‘Treat Them Like Human Beings’: What We Heard This Week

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“I think we should close the camps, and if we can’t do that, at least do the absolute minimum for people who are imprisoned in these camps, and that is treat them like human beings who deserve medical care.” — Zack Berger, MD, discussing the immigrant detainees at the Mexican border.

“We’re not evangelists claiming to offer a cure for smoking.” — Jerry Loftin, an executive for a company that makes e-cigarette products, during a House hearing on teen vaping.

“The bottom line is: Show me the data.” — Derek Chu, MD, PhD, of McMaster University in Ontario, Canada, on the many unanswered questions regarding the newly approved oral immunotherapy for peanut allergy.

“For some neurological disorders, we found a four to fives times higher suicide rate when compared with the general population.” — Annette Erlangsen, PhD, of the Danish Research Institute for Suicide Prevention/Mental Health Centre Copenhagen, on the elevated risk of suicide among neurology patients.

“We were always correct that this is not a safe drug.” — Steven Nissen, MD, of the Cleveland Clinic, on a new meta-analysis of rosiglitazone (Avandia).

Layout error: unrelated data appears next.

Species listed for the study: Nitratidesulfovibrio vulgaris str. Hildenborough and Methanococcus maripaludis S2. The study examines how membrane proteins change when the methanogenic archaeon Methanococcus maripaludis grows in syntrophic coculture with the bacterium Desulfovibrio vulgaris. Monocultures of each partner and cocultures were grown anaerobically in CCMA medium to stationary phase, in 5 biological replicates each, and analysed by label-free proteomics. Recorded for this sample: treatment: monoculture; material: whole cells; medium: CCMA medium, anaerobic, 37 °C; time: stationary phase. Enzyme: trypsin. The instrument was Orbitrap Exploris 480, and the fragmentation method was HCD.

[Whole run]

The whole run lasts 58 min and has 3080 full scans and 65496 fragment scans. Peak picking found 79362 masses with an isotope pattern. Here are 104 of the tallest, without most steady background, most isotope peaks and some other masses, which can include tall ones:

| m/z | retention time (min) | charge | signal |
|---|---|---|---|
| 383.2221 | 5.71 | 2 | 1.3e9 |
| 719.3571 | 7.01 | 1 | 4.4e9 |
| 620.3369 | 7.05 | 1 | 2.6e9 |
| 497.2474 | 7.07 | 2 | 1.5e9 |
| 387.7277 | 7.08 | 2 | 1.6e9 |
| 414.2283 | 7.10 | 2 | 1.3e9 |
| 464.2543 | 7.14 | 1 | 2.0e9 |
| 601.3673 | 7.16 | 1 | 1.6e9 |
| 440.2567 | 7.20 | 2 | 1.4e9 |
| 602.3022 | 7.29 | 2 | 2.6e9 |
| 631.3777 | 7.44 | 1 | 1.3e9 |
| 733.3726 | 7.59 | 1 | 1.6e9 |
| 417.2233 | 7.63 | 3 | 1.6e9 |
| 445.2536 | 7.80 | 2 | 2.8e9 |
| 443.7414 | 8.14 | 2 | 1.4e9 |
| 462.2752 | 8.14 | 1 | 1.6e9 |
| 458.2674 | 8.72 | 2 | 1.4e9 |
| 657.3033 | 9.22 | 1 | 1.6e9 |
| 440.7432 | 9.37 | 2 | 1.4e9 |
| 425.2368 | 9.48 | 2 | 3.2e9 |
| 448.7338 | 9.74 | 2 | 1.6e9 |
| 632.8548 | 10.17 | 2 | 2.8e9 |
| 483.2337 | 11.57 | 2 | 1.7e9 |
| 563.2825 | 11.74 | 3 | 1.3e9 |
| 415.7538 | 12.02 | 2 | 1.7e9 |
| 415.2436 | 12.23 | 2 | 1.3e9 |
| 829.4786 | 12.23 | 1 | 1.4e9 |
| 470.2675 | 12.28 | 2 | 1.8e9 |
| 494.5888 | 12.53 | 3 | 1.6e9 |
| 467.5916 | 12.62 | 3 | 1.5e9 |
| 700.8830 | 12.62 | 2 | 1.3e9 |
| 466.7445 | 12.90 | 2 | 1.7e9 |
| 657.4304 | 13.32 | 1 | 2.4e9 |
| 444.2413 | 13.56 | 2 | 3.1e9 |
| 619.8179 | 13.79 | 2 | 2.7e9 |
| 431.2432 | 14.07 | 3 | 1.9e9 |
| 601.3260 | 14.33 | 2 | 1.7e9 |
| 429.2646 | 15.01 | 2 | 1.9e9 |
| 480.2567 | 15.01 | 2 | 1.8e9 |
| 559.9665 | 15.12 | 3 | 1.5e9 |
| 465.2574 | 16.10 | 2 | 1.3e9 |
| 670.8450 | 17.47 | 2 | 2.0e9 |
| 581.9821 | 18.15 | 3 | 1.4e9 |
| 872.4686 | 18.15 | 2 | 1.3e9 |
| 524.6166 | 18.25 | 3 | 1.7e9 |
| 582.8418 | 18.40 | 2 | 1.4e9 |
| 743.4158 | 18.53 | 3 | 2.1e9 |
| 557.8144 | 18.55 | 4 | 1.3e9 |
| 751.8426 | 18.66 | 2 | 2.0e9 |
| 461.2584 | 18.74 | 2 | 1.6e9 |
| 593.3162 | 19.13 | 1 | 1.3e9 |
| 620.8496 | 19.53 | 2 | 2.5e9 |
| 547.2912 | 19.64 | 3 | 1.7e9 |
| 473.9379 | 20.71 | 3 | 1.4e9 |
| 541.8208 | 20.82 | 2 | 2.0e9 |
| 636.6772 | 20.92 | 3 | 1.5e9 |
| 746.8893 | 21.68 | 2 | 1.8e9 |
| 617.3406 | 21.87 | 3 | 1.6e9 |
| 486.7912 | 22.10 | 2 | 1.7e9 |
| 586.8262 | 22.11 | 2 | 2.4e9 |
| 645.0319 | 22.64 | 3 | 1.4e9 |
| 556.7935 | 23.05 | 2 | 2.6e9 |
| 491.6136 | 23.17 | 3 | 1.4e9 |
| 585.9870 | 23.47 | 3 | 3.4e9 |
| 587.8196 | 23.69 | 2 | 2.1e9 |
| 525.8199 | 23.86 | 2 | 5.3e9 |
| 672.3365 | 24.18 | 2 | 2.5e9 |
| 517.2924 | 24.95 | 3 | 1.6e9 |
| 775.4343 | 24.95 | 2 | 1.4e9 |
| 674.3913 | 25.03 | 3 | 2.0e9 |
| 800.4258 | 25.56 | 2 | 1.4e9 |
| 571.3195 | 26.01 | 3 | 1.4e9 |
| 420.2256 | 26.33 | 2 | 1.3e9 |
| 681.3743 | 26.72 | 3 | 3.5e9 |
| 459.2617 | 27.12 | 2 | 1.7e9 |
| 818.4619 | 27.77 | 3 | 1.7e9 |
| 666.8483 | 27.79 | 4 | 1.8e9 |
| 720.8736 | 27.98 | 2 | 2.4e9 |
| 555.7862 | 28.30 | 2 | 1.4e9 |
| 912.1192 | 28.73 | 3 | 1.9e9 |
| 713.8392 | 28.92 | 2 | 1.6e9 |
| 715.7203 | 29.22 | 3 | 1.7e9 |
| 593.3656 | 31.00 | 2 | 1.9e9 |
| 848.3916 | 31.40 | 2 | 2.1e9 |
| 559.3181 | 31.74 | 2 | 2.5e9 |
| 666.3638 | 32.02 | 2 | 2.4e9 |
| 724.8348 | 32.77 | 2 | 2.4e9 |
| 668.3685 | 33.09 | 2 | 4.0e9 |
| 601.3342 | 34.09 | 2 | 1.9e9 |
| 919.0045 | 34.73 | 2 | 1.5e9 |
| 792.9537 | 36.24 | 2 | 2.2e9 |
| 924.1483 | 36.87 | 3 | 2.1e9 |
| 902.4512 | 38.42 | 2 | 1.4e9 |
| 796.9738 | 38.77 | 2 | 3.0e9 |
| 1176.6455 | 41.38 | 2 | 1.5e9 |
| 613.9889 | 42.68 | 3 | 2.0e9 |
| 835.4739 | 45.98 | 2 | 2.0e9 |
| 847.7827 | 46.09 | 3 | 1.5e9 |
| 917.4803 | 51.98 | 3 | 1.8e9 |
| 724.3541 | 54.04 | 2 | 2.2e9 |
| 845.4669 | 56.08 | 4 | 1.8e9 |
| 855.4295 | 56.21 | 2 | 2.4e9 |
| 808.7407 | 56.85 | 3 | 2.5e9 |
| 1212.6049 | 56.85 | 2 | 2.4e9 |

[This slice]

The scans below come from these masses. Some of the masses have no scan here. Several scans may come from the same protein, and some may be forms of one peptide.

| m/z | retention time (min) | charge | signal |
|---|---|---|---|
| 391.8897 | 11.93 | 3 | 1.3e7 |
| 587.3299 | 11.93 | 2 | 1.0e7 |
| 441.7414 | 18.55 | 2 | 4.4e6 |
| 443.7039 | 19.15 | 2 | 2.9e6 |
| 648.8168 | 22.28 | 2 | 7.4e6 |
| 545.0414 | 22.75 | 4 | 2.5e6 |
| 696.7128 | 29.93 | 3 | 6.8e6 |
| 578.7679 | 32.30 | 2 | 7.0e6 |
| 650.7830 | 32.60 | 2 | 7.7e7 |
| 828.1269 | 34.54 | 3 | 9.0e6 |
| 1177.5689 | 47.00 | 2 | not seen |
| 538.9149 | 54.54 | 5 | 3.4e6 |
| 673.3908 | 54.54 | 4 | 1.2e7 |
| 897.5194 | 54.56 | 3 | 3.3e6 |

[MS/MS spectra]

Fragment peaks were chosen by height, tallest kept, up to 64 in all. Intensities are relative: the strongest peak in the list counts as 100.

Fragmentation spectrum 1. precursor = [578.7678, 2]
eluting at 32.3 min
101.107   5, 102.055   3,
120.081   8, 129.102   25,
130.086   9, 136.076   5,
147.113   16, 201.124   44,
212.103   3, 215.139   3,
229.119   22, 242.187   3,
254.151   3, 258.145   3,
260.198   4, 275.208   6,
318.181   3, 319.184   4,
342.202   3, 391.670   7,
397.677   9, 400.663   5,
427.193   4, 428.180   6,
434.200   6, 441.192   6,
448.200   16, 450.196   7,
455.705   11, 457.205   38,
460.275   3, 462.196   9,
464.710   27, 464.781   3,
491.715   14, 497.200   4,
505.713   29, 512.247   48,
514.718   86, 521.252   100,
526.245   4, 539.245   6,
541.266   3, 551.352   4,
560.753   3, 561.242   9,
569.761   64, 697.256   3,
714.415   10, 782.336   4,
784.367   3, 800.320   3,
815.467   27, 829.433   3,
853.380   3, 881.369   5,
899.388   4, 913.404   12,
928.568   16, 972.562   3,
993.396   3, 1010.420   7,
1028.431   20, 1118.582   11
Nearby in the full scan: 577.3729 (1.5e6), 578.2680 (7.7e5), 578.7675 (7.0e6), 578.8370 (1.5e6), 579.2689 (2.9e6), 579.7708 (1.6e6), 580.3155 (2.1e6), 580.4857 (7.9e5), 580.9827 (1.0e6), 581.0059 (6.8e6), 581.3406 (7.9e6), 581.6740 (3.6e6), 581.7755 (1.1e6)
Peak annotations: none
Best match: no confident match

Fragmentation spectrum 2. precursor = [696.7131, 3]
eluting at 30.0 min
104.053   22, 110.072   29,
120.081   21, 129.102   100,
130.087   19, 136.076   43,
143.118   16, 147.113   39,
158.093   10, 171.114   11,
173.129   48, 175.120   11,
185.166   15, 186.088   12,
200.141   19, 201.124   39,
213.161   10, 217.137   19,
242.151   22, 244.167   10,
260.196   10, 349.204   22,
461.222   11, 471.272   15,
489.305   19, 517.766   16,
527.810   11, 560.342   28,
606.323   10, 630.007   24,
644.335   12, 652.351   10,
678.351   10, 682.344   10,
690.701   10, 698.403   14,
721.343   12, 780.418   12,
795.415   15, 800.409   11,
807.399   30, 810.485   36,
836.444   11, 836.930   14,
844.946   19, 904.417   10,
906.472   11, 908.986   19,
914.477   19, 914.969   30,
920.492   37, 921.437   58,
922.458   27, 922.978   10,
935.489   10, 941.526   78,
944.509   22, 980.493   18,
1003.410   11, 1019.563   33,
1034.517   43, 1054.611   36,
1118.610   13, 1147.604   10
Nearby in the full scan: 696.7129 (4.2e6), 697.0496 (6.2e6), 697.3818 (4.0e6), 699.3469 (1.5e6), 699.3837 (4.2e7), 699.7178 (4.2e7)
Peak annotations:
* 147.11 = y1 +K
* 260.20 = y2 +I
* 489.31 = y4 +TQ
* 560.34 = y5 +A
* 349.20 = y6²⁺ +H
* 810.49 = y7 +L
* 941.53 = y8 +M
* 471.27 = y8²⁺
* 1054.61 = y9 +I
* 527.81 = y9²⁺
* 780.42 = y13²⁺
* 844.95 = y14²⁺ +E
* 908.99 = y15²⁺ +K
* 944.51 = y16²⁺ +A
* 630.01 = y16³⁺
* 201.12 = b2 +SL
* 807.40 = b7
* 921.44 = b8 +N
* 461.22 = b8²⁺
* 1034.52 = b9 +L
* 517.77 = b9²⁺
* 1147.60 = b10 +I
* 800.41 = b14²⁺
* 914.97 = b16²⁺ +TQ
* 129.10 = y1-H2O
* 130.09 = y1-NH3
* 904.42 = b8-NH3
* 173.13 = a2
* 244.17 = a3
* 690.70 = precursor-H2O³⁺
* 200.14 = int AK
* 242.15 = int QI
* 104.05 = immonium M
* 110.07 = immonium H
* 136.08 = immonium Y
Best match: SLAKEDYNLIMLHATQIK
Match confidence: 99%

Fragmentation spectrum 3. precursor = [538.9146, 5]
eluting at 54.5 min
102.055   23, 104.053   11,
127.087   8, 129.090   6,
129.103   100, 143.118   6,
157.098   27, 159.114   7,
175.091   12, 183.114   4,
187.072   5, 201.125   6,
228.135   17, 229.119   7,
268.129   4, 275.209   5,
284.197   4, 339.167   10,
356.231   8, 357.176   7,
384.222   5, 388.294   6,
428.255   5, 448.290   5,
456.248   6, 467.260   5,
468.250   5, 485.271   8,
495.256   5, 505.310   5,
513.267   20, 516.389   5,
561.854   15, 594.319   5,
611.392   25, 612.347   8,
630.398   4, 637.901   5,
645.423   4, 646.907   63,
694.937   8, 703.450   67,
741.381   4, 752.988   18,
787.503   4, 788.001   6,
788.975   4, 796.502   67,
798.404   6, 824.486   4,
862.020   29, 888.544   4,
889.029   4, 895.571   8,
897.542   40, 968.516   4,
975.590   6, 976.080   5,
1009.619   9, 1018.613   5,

“Adverse events don’t happen in isolation. They ripple outward and often create more hardship, putting you at risk for more trauma. If you experience abuse or neglect, you’re at risk for leaving school earlier than you might have hoped, earlier than your peers, and that changes the trajectory of your life.” — Megan Zuelsdorff, PhD, of the University of Wisconsin in Madison, on a study linking adverse childhood events to dementia in old age.

“There’s a thin line, then there’s the obvious line.” — Fred N. Pelzman, MD, of Weill Cornell Internal Medicine Associates, discussing the case of a patient with the novel coronavirus that transmitted the illness while asymptomatic.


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